In 1973, driven by a desire for change and to be home more with his wife and son, Charlie opened a jazz improvisational school in Los Angeles. In spite of the widely-held belief that jazz improvisation couldn’t be taught, his school was a success. He was the only teacher at his eponymous school. By 1990, he had taught over 1500 students, with many students going onto successful careers including Ted Nash (trumpeter with the Jazz at Lincoln Center Orchestra with Wynton Marsalis), Kye Palmer (trumpeter with the Tonight Show Orchestra and formerly with Woody Herman and Poncho Sanchez), Andy Martin (top jazz trombone recording artist), and smooth jazz artists Dave Koz and Richard Elliott. During a Jazz at Lincoln Center Orchestra (JLCO) at the Cal Poly Performing Arts Center in March 2013, Wynton Marsalis verbally recognized Charlie Shoemake, who was in attendance, as an important mentor and teacher to Ted Nash who was a featured soloist at the concert, and is the first person other than Wynton Marsalis to be a featured composer for the sensational orchestra. When asked about the recognition he received at the concert, Charlie stated, “I didn’t teach Ted Nash how to play, but what to play, how to improvise.”

Following the local JLCO performance, Ted was contacted by this writer for comments on his time studying with Charlie, and in spite of a busy performance schedule, he generously agreed. During the April 8, 2013 interview, Ted said he initially was trained classically on piano starting at age seven and clarinet at age 12. At age 13, Ted stated he started playing sax and was in the junior high jazz band. Ted’s high school jazz band director enthusiastically recommended studying with one of Charlie’s students. Ted’s father, (well-known jazz and studio trombonist, Dick Nash), decided that Ted should study jazz improvisation directly with Charlie. Charlie was very busy at the time bbut agreed to accept Ted as a student. Ted noted Charlie’s teaching method involved “memorizing transcribed music” from such jazz greats as Charlie Parker and Sonny Rollins. Ted stated that the 2 ½ to 3 years of studying with Charlie gave him a foundation that he still uses, even with “new improvisation and harmony.” When asked about his being the first composer for JLCO other than Wynton Marsalis, Ted replied that he was the first “featured” composer, although they had some prior visiting composers who had provided some arrangements. Ted noted that this Portrait in Seven Shades helped forge a new direction for JLCO. Although he did not mention it, Portrait in Seven Shades was a Grammy-nominated album representing seven different artists including Claude Monet, Salvador Dali, Henri Matisse, Pablo Picasso, Vincent Van Gogh, Marc Chagall, and Jackson Pollock. On the Shoemake’s website, Ted is quoted, “When I began lessons, I could hardly play. Three years later, not only could I play, but I was working professionally with many groups, including Lionel Hampton, Toshiko Akiyoshi, and even Charlie’s own quintet….Charlie was the ONLY teacher in Los Angeles with a method of teaching jazz improvisation that actually worked.”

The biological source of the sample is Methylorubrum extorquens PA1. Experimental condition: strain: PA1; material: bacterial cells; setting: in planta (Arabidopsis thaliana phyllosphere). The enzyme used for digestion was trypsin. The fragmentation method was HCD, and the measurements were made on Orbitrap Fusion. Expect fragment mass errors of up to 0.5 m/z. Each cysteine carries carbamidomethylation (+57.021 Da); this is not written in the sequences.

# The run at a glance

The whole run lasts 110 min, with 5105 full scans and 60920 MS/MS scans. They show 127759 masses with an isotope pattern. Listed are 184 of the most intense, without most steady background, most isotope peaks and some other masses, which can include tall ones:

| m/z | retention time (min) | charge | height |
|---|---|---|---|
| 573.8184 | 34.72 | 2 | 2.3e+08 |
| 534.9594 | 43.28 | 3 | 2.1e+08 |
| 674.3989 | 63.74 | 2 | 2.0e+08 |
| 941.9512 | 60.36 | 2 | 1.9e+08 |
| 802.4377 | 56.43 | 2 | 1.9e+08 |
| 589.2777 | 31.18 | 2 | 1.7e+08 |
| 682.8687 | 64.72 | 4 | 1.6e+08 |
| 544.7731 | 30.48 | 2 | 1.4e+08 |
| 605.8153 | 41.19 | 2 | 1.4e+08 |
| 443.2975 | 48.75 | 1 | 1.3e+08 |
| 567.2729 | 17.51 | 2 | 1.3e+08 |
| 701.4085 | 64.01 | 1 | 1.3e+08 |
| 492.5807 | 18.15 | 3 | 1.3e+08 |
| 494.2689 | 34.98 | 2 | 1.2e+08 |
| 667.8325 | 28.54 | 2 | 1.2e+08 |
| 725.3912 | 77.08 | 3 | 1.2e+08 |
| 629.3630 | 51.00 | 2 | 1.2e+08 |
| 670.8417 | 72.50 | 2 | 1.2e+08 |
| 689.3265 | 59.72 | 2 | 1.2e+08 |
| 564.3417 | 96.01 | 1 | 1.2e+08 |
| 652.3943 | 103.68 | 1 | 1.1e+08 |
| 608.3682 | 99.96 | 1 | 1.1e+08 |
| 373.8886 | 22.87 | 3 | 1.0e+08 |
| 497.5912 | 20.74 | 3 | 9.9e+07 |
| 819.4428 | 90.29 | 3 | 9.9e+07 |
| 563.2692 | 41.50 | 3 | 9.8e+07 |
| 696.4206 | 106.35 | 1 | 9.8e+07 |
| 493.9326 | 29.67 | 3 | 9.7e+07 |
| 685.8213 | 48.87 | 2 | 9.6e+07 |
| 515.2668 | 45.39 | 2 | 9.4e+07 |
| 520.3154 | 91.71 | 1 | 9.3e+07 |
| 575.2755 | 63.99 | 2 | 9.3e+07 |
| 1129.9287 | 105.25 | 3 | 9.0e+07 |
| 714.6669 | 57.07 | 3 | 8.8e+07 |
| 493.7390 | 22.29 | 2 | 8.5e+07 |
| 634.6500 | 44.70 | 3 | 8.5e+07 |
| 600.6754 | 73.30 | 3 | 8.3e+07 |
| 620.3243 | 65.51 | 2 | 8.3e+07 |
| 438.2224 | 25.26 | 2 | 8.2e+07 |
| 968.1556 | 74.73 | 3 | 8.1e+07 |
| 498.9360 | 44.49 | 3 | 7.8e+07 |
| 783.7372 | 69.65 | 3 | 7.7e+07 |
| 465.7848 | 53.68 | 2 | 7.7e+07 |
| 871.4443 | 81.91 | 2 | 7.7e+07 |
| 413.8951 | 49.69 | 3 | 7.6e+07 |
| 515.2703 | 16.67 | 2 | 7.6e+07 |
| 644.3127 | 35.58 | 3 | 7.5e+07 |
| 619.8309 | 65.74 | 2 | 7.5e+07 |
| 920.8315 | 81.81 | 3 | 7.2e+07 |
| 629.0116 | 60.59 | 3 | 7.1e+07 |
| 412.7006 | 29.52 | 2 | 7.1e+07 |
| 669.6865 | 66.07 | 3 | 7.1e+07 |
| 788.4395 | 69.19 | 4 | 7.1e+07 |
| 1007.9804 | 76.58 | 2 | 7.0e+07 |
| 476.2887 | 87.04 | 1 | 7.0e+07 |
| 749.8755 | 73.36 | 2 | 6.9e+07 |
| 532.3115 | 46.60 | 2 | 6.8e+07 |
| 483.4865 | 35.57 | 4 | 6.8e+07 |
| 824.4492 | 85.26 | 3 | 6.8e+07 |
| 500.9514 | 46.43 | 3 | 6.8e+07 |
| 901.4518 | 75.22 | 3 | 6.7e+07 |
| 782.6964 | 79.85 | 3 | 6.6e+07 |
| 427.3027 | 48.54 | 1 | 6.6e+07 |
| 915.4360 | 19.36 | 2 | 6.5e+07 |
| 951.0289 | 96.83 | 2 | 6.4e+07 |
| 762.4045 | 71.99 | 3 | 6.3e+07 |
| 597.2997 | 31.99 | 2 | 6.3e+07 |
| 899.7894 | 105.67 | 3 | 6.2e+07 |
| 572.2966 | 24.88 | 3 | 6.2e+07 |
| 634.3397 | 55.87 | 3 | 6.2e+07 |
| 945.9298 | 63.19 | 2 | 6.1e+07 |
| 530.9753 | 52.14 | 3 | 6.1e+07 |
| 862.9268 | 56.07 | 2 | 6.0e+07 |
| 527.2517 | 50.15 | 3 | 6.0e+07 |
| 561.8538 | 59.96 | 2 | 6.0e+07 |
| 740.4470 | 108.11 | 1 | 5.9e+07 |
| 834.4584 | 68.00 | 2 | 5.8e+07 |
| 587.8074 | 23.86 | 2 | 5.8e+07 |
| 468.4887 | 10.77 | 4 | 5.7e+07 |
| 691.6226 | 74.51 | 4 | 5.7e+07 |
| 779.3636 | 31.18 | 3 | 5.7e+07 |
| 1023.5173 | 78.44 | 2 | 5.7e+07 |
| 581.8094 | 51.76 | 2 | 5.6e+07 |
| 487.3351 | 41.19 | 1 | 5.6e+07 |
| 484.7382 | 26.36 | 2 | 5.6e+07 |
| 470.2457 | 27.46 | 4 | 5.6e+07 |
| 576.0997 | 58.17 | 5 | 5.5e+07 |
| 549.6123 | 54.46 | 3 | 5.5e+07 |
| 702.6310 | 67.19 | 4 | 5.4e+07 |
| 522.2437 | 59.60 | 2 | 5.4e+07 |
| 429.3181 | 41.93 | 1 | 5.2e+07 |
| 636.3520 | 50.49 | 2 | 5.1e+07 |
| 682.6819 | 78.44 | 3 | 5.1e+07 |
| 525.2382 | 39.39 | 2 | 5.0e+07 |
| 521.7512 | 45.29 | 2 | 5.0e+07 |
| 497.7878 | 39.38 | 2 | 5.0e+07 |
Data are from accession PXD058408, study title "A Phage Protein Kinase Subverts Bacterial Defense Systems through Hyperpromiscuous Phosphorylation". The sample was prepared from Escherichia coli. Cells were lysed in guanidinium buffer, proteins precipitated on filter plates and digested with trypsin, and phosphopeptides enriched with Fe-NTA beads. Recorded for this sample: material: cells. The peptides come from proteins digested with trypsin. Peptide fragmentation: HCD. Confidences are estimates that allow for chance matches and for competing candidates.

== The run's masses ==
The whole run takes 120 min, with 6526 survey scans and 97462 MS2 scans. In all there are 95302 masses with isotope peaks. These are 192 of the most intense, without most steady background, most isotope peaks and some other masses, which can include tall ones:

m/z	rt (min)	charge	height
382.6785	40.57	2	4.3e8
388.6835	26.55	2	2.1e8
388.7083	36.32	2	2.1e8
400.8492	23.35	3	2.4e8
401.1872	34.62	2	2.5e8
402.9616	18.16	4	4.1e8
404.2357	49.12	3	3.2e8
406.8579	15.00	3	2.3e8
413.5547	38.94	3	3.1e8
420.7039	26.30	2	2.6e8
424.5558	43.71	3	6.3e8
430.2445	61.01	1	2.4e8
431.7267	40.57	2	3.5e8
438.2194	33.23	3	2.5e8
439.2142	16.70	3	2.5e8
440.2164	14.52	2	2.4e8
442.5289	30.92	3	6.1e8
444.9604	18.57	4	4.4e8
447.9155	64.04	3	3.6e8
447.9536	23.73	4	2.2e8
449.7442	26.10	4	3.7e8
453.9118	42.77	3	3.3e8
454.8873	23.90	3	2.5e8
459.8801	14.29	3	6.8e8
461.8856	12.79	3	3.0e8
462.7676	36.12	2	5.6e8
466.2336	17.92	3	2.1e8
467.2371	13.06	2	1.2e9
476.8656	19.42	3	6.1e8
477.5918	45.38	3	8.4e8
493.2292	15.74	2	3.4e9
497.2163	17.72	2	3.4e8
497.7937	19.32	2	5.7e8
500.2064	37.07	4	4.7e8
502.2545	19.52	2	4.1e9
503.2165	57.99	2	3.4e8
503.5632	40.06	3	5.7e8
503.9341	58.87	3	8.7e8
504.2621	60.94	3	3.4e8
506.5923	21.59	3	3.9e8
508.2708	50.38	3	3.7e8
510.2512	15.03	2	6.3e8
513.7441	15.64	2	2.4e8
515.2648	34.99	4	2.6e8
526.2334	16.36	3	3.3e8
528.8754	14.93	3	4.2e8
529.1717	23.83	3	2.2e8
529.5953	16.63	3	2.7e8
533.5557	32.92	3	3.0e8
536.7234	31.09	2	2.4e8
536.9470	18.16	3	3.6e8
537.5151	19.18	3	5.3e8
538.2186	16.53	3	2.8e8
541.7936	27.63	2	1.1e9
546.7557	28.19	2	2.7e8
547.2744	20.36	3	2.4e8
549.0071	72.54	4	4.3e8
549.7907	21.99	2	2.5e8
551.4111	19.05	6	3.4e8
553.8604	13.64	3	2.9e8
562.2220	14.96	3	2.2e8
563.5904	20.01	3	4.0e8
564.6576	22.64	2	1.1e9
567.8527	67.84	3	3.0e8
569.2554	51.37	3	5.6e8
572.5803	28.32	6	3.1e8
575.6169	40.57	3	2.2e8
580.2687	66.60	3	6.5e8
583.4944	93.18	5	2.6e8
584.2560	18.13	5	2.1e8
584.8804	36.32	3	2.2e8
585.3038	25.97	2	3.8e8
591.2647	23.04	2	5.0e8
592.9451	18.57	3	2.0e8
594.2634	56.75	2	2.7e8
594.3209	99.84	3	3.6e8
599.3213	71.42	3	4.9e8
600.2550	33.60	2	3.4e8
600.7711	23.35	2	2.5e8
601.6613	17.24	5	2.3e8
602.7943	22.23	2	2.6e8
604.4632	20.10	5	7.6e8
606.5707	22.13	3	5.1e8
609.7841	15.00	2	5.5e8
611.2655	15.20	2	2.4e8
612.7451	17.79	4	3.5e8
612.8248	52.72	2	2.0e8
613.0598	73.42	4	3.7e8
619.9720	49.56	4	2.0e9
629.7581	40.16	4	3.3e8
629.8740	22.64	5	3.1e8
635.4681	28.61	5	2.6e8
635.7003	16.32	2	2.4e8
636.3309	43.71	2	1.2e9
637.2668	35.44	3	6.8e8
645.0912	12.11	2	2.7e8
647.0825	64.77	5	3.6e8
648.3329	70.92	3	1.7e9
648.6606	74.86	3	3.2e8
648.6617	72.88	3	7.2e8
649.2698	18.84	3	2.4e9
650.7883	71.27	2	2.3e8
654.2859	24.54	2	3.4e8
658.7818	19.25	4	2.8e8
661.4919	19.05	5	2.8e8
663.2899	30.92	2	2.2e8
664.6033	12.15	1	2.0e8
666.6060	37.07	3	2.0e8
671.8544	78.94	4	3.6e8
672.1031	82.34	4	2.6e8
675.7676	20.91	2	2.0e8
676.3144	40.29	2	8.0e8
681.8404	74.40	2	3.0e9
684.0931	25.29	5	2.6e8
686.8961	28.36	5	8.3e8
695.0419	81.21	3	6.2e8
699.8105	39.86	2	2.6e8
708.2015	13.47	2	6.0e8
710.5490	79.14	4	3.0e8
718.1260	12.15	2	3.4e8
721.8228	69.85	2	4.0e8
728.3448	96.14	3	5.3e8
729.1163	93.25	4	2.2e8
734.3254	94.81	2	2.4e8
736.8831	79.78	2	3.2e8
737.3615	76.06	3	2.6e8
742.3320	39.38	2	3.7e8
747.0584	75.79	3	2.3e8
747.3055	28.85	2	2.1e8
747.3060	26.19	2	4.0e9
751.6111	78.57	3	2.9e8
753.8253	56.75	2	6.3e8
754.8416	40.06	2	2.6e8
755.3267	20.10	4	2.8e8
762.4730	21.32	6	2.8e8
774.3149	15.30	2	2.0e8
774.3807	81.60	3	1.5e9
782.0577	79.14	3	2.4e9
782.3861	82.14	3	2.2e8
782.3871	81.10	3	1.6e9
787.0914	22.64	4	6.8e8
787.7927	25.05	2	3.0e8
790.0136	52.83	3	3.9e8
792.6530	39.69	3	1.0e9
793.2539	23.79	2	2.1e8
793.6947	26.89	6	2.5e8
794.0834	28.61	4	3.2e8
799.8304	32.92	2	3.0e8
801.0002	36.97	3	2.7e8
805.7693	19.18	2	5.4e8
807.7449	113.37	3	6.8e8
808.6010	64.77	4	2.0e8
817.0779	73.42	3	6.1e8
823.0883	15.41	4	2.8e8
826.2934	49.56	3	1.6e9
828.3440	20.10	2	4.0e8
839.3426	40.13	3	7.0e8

In the early 1990s, Charlie closed his school and relocated with Sandi to what he described as “the beautiful little ocean village of Cambria” where they began bringing in major jazz artists. During their two Sunday show times, Charlie accompanies the guest artists by playing piano or vibes and Sandi graces the stage for select vocals. The series was held at the Hamlet Restaurant in Cambria (which is currently under renovation), and is presently appearing at D’Anbino Vineyard and Cellars in Paso Robles. A list of the stellar artists who have performed at the series and more interesting information on Charlie and Sandi can be found on their website http://talsanmusic.com